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Re: [xml-dev] Microsoft buys the Swedish vote on OOXML?

Elliotte Harold said:
> Several people have proposed that vendors be required to join the
> process 45 days, six months, a year or whatever before the vote to avoid
> these sorts of shenanigans.

Many committees have a two or three session rule: you need to attend two
sessions before being accredited and if you miss two or three you lose
your accreditation and need to start again. Many committees scheduled
extra meetings, so that rather than once every three months they met, say,
every week.

Why is the amount of time so special, if the aim is to prevent
single-meeting participants?  If the intent is to prevent single-interest
participants, then time is more important, I suppose, but you are talking

There is certainly scope for saying that people should not vote on issues
where they were not present for the discussions, though. However, one way
to handle that is to have fixed membership task forces. The downside
(Portugal) is that then it is difficult for people who find out about
things late or whose interest was not known at the start to participate.

> Anyone (natural person, not company) voting on a proposed standard
> should be required to affirm, under oath, that either:
> 1. They have read the entire standard and feel they understand what it
> says.
> or
> 2. They have read the entire standard, and feel that it is
> incomprehensible in significant respects.

That is not the way committees work. There is a division of expertise,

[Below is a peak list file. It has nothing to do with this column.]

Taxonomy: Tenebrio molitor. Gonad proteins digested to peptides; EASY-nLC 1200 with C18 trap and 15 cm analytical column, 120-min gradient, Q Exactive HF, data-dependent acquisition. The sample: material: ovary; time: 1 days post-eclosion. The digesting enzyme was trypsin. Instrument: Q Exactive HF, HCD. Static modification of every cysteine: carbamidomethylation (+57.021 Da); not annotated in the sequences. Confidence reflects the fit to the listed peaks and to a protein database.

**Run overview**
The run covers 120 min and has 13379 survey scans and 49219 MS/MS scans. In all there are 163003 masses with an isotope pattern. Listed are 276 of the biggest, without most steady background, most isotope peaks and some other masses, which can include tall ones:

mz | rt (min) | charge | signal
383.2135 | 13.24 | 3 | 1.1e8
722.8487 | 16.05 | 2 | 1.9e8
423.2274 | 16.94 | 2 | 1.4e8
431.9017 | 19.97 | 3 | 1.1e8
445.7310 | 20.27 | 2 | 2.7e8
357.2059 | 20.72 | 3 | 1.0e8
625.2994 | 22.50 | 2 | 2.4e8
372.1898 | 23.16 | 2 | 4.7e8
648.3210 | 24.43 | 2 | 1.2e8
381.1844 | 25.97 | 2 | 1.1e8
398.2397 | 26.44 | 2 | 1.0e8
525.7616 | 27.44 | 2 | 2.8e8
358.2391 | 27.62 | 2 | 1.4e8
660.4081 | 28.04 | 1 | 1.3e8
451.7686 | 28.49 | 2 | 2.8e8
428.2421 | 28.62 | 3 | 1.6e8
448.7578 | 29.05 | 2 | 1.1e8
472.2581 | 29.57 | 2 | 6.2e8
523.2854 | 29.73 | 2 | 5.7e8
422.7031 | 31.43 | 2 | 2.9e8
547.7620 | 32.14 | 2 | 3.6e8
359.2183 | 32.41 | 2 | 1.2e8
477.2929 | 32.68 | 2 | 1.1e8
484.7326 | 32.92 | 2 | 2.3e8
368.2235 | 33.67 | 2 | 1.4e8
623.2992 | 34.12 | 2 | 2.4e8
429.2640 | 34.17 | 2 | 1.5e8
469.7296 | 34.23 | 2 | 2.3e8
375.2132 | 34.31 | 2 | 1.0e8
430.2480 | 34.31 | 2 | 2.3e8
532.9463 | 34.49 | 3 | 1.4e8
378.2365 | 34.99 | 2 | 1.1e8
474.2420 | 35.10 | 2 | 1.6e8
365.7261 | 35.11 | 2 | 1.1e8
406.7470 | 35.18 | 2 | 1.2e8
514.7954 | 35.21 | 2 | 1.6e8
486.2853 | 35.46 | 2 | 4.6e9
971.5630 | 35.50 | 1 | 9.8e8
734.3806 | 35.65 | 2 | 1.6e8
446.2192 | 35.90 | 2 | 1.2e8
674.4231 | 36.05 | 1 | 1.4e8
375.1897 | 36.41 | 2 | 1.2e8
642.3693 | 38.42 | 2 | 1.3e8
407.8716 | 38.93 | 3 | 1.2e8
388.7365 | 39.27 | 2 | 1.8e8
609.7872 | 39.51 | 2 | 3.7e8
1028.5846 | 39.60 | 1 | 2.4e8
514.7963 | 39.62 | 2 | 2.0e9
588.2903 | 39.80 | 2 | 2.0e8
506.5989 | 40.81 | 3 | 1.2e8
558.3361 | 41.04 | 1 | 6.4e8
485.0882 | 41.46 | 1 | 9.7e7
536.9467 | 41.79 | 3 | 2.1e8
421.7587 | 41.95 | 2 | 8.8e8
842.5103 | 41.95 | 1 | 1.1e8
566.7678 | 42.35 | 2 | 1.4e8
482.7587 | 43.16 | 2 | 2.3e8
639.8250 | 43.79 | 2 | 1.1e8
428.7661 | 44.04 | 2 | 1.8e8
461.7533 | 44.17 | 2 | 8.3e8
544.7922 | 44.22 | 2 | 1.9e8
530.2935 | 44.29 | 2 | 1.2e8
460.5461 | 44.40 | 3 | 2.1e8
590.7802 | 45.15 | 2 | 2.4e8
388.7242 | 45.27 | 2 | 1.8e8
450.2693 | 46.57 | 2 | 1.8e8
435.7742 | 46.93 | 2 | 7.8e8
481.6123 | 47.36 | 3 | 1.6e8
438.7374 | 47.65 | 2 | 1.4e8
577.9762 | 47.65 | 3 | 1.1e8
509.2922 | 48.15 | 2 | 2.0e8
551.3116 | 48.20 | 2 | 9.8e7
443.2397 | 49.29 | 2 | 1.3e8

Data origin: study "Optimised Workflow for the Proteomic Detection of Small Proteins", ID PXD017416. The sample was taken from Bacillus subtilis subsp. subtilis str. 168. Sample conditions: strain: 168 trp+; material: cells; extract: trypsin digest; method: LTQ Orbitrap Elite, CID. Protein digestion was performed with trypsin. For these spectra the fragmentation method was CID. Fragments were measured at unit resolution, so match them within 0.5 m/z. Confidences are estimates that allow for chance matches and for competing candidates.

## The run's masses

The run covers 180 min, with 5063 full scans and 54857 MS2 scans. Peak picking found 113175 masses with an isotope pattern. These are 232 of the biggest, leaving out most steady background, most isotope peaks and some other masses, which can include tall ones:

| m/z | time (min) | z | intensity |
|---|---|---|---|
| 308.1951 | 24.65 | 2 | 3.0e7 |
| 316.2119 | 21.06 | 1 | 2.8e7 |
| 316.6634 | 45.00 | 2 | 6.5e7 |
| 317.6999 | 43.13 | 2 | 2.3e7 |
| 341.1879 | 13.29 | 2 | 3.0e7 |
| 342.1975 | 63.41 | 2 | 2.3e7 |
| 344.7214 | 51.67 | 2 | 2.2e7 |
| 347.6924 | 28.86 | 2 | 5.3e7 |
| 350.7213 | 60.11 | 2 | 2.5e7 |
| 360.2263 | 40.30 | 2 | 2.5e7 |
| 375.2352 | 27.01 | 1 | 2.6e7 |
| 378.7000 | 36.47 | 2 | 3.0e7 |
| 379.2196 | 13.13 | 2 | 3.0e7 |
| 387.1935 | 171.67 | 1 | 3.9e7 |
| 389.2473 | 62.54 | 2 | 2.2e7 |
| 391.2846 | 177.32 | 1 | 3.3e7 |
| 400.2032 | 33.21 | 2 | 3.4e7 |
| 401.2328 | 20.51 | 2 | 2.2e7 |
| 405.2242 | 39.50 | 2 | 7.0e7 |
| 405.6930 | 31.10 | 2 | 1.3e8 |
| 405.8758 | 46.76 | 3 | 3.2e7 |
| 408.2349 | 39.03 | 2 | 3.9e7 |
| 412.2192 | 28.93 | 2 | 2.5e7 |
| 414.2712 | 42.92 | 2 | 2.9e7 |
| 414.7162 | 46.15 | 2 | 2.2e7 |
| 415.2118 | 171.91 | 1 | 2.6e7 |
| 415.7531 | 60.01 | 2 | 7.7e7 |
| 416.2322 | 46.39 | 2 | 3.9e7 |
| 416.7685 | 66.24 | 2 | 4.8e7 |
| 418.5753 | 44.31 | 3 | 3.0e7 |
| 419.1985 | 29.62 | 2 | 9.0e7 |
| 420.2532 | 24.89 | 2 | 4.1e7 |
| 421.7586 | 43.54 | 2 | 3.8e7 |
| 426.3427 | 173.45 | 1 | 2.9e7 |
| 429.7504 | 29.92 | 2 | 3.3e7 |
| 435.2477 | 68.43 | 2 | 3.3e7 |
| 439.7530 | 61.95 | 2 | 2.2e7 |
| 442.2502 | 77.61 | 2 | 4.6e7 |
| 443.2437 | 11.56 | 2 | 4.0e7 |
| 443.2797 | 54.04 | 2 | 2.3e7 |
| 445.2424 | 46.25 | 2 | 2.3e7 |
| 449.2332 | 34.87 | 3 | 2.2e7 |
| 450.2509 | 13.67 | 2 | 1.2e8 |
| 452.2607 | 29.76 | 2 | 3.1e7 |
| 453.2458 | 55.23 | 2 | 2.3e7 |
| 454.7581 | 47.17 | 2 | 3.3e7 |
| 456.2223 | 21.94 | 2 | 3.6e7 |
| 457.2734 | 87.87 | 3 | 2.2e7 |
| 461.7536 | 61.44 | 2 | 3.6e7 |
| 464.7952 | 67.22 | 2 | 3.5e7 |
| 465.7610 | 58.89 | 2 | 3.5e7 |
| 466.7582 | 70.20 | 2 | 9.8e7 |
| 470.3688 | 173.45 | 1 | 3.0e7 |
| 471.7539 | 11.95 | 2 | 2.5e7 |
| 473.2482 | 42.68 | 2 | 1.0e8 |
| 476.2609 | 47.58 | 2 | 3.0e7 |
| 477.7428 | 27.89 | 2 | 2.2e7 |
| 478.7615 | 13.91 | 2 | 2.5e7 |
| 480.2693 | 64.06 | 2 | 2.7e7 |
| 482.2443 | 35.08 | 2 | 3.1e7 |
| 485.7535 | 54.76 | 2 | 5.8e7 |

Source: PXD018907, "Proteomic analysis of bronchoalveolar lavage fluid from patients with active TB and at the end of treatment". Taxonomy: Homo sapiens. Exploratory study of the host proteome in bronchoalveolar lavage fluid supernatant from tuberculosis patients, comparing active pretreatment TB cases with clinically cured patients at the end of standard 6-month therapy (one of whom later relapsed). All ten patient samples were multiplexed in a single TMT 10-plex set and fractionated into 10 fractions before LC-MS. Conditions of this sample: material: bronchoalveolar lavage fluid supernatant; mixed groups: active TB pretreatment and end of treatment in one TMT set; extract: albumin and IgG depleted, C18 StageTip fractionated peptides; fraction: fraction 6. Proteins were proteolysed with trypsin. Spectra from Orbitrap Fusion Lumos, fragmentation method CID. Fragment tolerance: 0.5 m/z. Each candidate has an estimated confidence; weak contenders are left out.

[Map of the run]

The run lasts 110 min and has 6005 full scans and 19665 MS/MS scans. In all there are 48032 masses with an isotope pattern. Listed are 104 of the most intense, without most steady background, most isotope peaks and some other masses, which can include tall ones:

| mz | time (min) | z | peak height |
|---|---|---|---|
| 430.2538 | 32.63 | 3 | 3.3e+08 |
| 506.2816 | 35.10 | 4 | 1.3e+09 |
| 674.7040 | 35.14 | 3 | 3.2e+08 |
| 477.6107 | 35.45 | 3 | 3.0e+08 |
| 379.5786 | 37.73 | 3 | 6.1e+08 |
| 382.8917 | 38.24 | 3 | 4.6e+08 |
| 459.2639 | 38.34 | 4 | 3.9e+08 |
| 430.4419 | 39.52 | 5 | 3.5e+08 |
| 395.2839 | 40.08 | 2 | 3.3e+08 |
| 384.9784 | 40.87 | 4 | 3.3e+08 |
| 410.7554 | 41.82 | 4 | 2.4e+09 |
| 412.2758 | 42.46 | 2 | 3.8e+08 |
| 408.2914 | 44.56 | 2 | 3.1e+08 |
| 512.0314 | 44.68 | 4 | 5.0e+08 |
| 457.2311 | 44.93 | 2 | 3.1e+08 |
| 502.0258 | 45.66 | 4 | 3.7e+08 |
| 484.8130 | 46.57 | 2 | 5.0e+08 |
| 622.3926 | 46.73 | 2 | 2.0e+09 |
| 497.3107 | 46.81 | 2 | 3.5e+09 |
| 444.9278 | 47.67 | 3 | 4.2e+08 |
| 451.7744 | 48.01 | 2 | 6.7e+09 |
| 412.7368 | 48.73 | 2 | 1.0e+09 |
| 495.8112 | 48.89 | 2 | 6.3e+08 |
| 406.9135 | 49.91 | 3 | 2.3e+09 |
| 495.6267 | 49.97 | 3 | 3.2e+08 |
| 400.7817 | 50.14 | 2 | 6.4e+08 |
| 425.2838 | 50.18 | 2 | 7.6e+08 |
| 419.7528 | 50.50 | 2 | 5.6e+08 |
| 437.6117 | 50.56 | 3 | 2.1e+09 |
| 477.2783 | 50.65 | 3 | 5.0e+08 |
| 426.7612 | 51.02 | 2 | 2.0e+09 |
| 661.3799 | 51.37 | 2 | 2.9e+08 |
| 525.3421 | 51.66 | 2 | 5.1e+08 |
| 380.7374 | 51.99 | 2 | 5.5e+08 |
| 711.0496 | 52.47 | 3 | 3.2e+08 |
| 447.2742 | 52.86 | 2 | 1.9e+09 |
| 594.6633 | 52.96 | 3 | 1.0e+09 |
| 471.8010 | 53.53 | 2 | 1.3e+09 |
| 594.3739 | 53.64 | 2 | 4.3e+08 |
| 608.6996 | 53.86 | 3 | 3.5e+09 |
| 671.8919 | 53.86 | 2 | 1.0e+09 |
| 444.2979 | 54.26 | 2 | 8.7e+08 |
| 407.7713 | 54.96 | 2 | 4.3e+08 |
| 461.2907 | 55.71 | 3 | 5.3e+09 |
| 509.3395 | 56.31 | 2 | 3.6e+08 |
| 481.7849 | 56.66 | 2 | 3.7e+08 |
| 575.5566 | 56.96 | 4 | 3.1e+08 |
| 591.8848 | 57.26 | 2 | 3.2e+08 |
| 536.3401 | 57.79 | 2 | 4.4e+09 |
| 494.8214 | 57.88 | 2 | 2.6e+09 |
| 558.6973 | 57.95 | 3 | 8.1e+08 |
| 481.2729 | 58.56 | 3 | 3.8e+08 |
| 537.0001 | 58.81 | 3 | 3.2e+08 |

energy, interests and labour. So I might know about publishing and you
might know about programming, and we tend contribute and concentrate on
our areas of expertise etc.

In the Schematron standard, we have a (hopefully) formal description using
predicate logic, and under your rules that would not be allowed, it seems.
Would every reviewer would have to learn predicate logic to a level to be
able to find errors? Must every reviewer become an expert in XML Schemas
for any standard that has a schema? IMHO it does not matter that each
reviewer understands all parts, or even that anybody on a particular
national body understands parts that don't relate to that National Body's
interests, all that matters is that every part has adequate review in
toto. Division of labour.

Furthermore, people or National Bodies review from different angles: they
have different requirements and technical principles. So one person might
review based on internationalization issues, and just skip the parts that
are not relevant. It is these multiple nets that are important: a
line-by-line approach is OK but unsystematic and can be much more
haphazard than people think. You can end up with lots of trivial changes
while the important or systematic ones are left dangling.

Rick Jelliffe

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